For computer monitors larger than 17-inches, the best screen resolution would be at least Full HD at 1080p. This ensures that you’re going to have decent image quality for viewing photos, a nice detailed gaming experience, and a pleasant time reading text without being able to discern individual pixels on the screen.

Panel Technology

So far, things to look out for in a computer monitor have been fairly similar across all demographics. It’s in panel technology that is going to make gamers and artists separate. The most common panels in the market are TN and IPS panels. Gamers usually go for TN panels while artists go for IPS ones.

TN Panels

Gamers prefer their monitors to have high refresh rates and quick response times to enable them to act and react quickly in fast-paced games. TN panels offer both of these features as a standard. However, they tend to have terrible viewing angles and a not so stellar color accuracy.
These factors are observable in interactive moving images such as gaming so non-gamers don’t have to worry themselves with refresh rates and response times.

IPS Panels

On the other hand, IPS panels offer color accuracy and better viewing angles. Image quality, therefore, is its main feature. This makes IPS panels perfect for digital artists who require a spot on color accuracy and overall image quality.
However, some expensive IPS screens also offer high refresh rates and quick response times. Those screen panels offer the best of both worlds albeit at a premium price point.

Input Technologies

There are various types of PC to monitor connectors. The most common of which are display ports, HDMI, DVI, and VGA.
Display ports are the most modern PC to monitor connection solutions. They transfer the most amount of data in the shortest amount of time so you can make the most of your monitor’s in-built technology and your card’s graphics crunching capabilities. It can support 144Hz refresh rates in 1080p monitors and has data transfer speeds of up to 26Gbps. It also supports 4k, Nvidia’s G-sync and HDR. It also allows for daisy chaining if you intend to use multiple monitors.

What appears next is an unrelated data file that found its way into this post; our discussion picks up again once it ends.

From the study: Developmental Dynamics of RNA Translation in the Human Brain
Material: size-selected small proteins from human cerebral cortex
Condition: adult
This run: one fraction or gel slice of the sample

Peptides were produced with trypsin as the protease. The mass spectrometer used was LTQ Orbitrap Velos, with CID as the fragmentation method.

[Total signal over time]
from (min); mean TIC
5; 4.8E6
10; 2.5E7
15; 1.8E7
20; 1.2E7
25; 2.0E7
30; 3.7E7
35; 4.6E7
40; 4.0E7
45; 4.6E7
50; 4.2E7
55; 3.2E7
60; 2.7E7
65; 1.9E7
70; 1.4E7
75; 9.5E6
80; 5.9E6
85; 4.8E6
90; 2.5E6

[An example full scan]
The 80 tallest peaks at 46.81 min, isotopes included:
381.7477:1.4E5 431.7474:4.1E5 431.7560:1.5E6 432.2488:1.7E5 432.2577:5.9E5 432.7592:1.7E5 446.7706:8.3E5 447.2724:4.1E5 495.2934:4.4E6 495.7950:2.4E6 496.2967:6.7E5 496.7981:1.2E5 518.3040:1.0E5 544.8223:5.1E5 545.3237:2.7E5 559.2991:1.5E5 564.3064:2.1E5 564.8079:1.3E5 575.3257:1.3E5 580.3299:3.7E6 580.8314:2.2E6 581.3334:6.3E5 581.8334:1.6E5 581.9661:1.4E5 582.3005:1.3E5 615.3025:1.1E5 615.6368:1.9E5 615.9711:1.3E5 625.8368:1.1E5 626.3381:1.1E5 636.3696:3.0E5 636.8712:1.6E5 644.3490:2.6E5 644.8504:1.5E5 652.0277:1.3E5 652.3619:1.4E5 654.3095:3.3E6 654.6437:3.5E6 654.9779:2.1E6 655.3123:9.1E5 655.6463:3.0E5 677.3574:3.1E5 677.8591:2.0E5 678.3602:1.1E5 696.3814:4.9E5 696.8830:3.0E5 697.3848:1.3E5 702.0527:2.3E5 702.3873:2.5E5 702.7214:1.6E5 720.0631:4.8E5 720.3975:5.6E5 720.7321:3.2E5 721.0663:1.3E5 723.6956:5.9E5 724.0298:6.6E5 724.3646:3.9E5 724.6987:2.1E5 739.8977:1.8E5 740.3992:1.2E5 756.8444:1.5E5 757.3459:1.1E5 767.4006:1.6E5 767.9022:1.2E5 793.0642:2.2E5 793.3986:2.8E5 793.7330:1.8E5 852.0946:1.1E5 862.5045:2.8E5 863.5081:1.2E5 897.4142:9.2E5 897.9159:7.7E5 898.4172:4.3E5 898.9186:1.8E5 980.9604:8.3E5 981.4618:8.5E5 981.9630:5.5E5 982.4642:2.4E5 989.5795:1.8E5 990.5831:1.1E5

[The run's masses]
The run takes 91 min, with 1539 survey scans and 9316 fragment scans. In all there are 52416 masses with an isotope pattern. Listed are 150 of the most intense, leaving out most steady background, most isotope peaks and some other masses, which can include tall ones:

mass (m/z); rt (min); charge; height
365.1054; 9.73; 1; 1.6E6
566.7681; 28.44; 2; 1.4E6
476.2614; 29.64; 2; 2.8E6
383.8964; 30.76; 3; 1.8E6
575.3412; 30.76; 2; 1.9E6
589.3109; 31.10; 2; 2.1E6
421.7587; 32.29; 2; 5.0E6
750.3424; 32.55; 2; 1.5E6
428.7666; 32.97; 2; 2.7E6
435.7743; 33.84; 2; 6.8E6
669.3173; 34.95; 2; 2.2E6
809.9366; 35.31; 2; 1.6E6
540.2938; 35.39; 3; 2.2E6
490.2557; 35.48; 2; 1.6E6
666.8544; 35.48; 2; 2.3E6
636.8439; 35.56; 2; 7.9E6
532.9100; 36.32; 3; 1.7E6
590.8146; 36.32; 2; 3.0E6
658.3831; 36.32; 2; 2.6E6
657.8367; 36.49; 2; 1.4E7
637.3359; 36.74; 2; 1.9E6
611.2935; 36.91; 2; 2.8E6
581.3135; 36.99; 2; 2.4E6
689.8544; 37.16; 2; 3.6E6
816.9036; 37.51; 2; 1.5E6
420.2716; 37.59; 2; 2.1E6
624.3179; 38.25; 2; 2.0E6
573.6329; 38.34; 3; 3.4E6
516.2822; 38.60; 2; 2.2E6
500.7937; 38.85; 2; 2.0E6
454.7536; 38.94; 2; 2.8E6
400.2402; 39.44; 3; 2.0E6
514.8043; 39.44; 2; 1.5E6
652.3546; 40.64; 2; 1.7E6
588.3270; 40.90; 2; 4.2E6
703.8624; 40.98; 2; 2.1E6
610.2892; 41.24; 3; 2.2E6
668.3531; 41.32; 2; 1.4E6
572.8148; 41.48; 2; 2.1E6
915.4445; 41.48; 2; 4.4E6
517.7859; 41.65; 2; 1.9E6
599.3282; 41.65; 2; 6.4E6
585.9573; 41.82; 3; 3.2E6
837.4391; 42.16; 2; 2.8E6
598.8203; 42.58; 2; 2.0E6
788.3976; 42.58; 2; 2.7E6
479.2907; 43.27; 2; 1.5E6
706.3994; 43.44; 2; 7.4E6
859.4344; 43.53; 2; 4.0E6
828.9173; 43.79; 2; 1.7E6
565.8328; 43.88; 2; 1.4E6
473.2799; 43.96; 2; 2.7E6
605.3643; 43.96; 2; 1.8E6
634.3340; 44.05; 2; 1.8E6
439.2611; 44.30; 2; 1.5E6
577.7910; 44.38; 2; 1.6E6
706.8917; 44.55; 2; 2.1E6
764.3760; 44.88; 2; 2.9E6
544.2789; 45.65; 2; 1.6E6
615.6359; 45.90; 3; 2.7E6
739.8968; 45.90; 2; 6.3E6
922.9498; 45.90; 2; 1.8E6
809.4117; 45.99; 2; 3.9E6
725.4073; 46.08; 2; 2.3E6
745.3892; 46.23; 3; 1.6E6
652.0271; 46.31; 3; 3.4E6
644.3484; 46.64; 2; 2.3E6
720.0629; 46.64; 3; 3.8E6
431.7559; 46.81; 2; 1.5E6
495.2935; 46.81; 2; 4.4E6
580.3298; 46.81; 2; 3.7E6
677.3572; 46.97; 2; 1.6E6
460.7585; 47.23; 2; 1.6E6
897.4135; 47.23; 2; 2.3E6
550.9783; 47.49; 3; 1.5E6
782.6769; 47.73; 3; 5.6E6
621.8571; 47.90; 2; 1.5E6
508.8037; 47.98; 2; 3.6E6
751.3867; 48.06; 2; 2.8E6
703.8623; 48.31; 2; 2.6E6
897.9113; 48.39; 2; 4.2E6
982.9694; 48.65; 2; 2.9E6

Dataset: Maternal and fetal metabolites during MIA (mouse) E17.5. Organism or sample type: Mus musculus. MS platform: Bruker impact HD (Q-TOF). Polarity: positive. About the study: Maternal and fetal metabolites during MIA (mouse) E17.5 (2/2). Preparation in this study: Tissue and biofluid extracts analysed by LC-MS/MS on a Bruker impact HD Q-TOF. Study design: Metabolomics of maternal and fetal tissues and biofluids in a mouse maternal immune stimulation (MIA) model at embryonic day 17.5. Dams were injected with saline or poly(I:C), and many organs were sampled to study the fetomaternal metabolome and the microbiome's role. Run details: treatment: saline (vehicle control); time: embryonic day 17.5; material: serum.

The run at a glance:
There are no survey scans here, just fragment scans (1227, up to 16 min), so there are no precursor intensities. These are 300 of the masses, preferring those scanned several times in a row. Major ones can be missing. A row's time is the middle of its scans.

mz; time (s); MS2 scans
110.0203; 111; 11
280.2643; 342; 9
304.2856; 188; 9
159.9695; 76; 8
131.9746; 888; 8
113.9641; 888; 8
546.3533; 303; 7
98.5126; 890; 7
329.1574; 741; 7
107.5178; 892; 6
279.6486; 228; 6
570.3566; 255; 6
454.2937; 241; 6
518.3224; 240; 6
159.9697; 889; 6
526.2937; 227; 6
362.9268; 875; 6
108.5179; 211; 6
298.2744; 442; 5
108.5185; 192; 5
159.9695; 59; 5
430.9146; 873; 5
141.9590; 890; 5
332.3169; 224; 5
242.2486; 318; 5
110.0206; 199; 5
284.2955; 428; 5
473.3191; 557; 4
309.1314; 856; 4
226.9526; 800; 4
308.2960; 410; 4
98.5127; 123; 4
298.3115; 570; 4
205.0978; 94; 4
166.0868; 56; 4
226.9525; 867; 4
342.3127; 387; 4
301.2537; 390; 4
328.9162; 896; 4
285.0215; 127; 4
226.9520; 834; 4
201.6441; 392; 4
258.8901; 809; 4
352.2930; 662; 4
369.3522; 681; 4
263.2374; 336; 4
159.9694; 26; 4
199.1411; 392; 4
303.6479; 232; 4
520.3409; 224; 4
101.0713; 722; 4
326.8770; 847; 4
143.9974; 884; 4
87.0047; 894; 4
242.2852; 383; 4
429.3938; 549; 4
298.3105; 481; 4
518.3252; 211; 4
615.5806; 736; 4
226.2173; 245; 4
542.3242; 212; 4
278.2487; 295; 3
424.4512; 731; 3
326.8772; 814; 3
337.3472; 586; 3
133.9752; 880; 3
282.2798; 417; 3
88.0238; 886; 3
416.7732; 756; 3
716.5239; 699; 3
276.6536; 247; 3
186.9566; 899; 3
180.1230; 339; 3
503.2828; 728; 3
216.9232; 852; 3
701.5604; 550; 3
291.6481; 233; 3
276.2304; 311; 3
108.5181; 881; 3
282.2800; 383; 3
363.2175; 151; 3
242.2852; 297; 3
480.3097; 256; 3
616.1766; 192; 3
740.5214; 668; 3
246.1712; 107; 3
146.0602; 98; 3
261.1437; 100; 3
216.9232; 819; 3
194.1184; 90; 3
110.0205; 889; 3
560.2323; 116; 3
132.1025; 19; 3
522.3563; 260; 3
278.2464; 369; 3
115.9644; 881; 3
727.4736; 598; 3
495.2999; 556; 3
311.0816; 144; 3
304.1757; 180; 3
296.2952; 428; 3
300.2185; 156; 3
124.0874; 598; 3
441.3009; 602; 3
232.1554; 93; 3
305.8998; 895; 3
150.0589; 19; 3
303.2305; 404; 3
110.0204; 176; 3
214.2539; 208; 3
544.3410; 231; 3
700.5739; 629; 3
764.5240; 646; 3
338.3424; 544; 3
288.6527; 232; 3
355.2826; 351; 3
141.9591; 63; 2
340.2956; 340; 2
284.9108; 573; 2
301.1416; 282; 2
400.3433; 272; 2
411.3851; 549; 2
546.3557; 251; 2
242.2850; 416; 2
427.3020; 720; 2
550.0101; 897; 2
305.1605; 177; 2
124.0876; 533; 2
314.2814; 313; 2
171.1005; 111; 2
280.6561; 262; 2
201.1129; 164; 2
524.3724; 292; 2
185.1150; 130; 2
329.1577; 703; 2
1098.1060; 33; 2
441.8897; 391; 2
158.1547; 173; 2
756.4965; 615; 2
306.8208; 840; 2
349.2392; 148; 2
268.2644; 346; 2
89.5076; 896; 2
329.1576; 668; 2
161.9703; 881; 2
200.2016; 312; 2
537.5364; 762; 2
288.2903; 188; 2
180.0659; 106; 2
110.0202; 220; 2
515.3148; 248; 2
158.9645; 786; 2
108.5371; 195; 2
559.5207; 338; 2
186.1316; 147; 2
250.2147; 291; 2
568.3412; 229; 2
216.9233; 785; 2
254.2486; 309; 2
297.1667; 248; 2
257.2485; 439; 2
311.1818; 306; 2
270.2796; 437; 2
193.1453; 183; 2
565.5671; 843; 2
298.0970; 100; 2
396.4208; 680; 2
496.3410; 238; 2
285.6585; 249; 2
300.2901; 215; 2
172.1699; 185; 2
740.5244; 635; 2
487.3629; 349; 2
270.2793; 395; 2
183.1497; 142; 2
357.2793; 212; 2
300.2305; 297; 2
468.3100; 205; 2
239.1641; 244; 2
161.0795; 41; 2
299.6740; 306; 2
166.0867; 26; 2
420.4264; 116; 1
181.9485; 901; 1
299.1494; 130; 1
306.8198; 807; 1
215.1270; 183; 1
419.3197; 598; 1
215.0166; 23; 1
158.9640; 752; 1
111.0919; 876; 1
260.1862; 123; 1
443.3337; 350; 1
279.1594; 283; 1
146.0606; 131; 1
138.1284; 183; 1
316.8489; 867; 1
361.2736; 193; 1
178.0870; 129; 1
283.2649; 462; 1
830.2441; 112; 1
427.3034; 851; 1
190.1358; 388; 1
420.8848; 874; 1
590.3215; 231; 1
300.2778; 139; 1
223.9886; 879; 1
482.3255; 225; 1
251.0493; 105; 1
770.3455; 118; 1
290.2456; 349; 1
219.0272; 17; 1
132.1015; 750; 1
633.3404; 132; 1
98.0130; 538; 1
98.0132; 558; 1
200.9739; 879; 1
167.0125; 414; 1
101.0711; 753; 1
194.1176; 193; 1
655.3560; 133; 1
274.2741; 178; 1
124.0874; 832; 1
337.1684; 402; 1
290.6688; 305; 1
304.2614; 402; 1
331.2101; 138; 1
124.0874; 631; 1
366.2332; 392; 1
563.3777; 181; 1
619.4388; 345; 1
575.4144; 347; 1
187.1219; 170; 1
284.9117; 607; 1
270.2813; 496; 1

Monitors with the capacity to live up to the capabilities of this connection standard are still quite rare and expensive. This means that this connection standard still hasn’t lived up to its full potential.
The connector type also works well for the display port as the current generation supports a tiny USB Type C connector to accomplish all of these features. Other connector types are clunky and can be cumbersome. However, mainstream monitors haven’t adapted to these standards yet so finding one that has a USB Type C port is still a bit difficult.
HDMI is the next best thing as it’s present in most modern monitors and televisions. It’s just starting to gain a wide adoption with some gaming monitors only offering just this connection standard. Some gaming monitors, for example, are so confident in HDMI that it’s the only port they have.
It largely matches the capabilities of the display port minus the G-Sync support. Its wide adoption in the PC market works well for it.
DVI and VGA are dying technologies in the monitor connection world. They’ve served their purpose in last year’s high-end PCs but their capabilities have peaked and have been eclipsed by newer better technologies. They still experience high adoption numbers but it’s expected to drop with each passing year.